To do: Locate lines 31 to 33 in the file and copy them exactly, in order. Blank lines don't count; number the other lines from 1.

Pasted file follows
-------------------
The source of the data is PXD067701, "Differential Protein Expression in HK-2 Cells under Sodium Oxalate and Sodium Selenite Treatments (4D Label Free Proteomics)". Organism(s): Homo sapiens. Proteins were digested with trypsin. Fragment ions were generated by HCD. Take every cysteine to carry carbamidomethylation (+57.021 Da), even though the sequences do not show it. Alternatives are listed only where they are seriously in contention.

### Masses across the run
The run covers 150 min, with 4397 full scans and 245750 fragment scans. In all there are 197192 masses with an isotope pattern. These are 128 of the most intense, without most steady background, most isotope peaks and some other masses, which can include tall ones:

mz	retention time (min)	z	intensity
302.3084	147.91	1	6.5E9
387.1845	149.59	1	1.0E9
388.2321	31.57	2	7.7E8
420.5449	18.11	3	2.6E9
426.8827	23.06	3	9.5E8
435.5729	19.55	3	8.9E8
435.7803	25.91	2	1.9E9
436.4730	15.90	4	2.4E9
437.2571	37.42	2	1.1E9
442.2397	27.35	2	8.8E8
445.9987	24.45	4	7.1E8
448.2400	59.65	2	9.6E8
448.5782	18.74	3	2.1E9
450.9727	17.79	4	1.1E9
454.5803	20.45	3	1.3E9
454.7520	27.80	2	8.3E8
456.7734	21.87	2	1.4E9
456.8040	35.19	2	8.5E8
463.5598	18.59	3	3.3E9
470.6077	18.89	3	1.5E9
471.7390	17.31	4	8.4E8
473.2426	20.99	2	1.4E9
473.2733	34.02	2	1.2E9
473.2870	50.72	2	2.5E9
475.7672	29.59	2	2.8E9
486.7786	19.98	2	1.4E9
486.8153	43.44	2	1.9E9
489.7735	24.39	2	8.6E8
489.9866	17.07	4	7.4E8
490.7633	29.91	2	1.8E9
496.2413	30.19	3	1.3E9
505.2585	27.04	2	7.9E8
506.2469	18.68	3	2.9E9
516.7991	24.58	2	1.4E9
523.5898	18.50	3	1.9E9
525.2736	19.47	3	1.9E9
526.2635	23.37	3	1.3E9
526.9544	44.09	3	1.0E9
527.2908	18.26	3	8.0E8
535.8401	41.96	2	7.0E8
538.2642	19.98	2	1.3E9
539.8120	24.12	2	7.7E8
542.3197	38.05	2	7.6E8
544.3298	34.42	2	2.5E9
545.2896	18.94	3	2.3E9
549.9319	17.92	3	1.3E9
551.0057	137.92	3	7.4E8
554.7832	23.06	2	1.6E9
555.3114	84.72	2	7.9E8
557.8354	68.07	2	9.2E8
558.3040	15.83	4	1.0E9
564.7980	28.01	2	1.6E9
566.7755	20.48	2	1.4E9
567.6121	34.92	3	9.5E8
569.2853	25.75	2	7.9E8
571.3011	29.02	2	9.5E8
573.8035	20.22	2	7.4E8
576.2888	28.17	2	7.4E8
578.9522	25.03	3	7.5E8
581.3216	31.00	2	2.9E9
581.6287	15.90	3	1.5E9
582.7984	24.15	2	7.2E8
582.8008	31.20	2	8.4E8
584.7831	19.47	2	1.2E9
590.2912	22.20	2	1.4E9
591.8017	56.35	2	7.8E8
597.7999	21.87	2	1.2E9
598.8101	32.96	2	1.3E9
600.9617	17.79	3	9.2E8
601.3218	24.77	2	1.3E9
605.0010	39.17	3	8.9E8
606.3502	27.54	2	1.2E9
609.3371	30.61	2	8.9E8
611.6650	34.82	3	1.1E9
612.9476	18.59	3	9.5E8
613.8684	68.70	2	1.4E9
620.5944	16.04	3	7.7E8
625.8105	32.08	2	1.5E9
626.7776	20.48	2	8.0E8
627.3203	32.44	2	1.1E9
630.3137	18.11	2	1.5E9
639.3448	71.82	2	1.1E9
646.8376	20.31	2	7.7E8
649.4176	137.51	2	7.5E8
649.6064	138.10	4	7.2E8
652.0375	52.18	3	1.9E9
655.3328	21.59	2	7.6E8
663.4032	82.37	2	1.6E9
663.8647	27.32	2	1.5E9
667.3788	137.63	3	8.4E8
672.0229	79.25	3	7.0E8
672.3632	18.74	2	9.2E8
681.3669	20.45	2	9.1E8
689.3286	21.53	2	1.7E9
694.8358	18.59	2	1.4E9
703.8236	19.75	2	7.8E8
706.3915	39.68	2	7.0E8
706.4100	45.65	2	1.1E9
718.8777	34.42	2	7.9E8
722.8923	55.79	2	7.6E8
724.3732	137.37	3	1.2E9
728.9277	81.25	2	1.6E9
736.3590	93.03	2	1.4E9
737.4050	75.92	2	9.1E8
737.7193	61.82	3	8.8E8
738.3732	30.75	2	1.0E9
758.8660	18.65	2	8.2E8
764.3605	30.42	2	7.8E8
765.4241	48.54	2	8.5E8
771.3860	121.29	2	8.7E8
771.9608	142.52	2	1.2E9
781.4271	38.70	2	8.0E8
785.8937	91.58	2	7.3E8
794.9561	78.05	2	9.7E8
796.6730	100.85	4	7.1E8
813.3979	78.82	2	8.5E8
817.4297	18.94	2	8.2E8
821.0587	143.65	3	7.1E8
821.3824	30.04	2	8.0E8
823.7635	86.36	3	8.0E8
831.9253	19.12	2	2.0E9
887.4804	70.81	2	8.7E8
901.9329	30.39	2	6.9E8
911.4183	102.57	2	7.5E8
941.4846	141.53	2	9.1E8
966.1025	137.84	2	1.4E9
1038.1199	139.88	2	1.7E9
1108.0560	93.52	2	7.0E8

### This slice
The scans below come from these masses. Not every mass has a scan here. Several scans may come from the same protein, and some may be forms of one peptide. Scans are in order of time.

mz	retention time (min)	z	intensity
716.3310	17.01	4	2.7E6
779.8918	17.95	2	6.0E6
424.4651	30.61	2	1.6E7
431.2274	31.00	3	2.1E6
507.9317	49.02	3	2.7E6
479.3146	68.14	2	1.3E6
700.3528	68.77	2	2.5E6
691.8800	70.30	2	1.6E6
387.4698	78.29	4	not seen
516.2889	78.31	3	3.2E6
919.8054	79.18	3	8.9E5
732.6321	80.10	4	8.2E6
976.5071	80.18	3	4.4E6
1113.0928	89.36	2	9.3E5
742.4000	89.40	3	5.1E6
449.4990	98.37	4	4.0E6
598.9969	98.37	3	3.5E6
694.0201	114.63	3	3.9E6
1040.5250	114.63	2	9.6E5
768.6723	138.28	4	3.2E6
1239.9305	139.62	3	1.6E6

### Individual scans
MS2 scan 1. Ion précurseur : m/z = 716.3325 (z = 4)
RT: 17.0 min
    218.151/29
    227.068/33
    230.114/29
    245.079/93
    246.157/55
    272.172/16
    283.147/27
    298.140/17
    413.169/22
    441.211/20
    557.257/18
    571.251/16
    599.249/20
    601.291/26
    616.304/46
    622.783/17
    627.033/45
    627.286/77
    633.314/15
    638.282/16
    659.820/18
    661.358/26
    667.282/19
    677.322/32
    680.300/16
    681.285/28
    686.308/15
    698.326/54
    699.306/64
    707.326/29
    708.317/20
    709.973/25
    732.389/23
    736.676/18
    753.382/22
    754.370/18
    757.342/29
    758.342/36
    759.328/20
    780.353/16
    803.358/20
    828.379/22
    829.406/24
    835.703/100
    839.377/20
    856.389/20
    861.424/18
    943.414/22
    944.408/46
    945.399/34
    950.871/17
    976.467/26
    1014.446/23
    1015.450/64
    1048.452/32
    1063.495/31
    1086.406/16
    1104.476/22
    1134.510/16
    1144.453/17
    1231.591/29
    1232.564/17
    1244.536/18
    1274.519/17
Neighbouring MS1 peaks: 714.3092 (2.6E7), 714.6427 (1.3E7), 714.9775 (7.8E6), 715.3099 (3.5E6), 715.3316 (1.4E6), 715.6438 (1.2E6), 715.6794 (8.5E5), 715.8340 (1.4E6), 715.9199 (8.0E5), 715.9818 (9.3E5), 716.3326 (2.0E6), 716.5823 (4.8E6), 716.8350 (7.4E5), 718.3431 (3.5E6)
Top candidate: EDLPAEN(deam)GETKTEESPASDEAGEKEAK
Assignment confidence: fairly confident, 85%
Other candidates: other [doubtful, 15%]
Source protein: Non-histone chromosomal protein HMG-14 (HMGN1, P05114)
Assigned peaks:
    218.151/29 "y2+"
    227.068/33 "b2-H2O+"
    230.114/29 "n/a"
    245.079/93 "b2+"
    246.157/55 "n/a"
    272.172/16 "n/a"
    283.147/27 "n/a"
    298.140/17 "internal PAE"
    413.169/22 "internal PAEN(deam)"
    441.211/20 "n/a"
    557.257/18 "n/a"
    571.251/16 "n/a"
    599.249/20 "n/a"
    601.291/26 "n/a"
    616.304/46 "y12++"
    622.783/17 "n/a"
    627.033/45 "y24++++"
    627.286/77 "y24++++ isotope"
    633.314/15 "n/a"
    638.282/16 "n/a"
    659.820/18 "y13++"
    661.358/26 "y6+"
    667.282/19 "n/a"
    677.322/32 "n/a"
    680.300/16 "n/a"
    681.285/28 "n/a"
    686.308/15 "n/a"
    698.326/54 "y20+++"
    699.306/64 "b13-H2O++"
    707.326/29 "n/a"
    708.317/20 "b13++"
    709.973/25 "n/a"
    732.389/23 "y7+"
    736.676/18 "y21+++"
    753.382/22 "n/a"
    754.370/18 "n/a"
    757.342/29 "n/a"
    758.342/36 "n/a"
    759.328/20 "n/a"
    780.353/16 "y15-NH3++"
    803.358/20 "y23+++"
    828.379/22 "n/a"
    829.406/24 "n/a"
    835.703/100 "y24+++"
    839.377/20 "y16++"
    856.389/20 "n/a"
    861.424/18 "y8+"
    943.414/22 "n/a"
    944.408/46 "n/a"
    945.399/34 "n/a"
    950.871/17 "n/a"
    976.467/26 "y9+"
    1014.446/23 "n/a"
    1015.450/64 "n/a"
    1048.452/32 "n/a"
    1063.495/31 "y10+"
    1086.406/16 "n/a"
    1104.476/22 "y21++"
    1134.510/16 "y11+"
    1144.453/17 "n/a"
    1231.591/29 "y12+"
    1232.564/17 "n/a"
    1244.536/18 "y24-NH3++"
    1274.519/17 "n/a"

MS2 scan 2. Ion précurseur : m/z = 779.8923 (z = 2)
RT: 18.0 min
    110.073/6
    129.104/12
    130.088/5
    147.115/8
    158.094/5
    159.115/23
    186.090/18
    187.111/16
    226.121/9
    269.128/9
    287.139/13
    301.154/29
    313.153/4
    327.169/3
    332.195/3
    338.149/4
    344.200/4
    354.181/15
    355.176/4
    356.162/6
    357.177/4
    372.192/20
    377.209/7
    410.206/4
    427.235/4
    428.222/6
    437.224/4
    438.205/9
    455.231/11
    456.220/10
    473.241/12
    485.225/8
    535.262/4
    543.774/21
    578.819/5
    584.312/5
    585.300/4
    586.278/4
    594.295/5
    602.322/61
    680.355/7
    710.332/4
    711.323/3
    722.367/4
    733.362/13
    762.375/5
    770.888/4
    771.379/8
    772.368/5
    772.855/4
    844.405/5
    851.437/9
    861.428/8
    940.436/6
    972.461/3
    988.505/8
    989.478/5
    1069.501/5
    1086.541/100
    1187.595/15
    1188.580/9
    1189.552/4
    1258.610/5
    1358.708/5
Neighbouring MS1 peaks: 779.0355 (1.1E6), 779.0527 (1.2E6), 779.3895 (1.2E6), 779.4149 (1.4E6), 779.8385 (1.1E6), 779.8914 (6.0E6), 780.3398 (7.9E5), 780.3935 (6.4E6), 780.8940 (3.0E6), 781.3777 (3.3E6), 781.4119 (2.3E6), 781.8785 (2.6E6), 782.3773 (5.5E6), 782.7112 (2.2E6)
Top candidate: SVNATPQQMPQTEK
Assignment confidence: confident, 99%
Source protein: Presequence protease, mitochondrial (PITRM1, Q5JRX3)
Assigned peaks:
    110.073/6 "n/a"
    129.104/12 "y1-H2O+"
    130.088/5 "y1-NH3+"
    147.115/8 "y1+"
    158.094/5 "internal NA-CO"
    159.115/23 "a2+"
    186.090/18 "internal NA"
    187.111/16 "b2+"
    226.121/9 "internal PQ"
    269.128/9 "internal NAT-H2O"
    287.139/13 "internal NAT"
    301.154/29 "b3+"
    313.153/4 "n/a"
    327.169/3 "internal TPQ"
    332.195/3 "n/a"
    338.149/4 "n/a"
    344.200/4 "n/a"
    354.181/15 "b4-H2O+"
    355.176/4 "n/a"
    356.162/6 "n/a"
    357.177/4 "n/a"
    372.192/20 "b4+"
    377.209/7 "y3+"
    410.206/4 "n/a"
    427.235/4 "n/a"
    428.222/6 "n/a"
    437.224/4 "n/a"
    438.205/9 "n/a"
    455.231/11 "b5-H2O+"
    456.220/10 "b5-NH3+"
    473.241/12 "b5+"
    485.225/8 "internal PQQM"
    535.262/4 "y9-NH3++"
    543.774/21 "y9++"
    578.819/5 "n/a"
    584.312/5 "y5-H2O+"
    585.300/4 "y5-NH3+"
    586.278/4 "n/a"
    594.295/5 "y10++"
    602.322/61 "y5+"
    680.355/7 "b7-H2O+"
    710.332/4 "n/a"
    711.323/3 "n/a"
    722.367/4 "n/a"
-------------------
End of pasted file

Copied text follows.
486.8153	43.44	2	1.9E9
489.7735	24.39	2	8.6E8
489.9866	17.07	4	7.4E8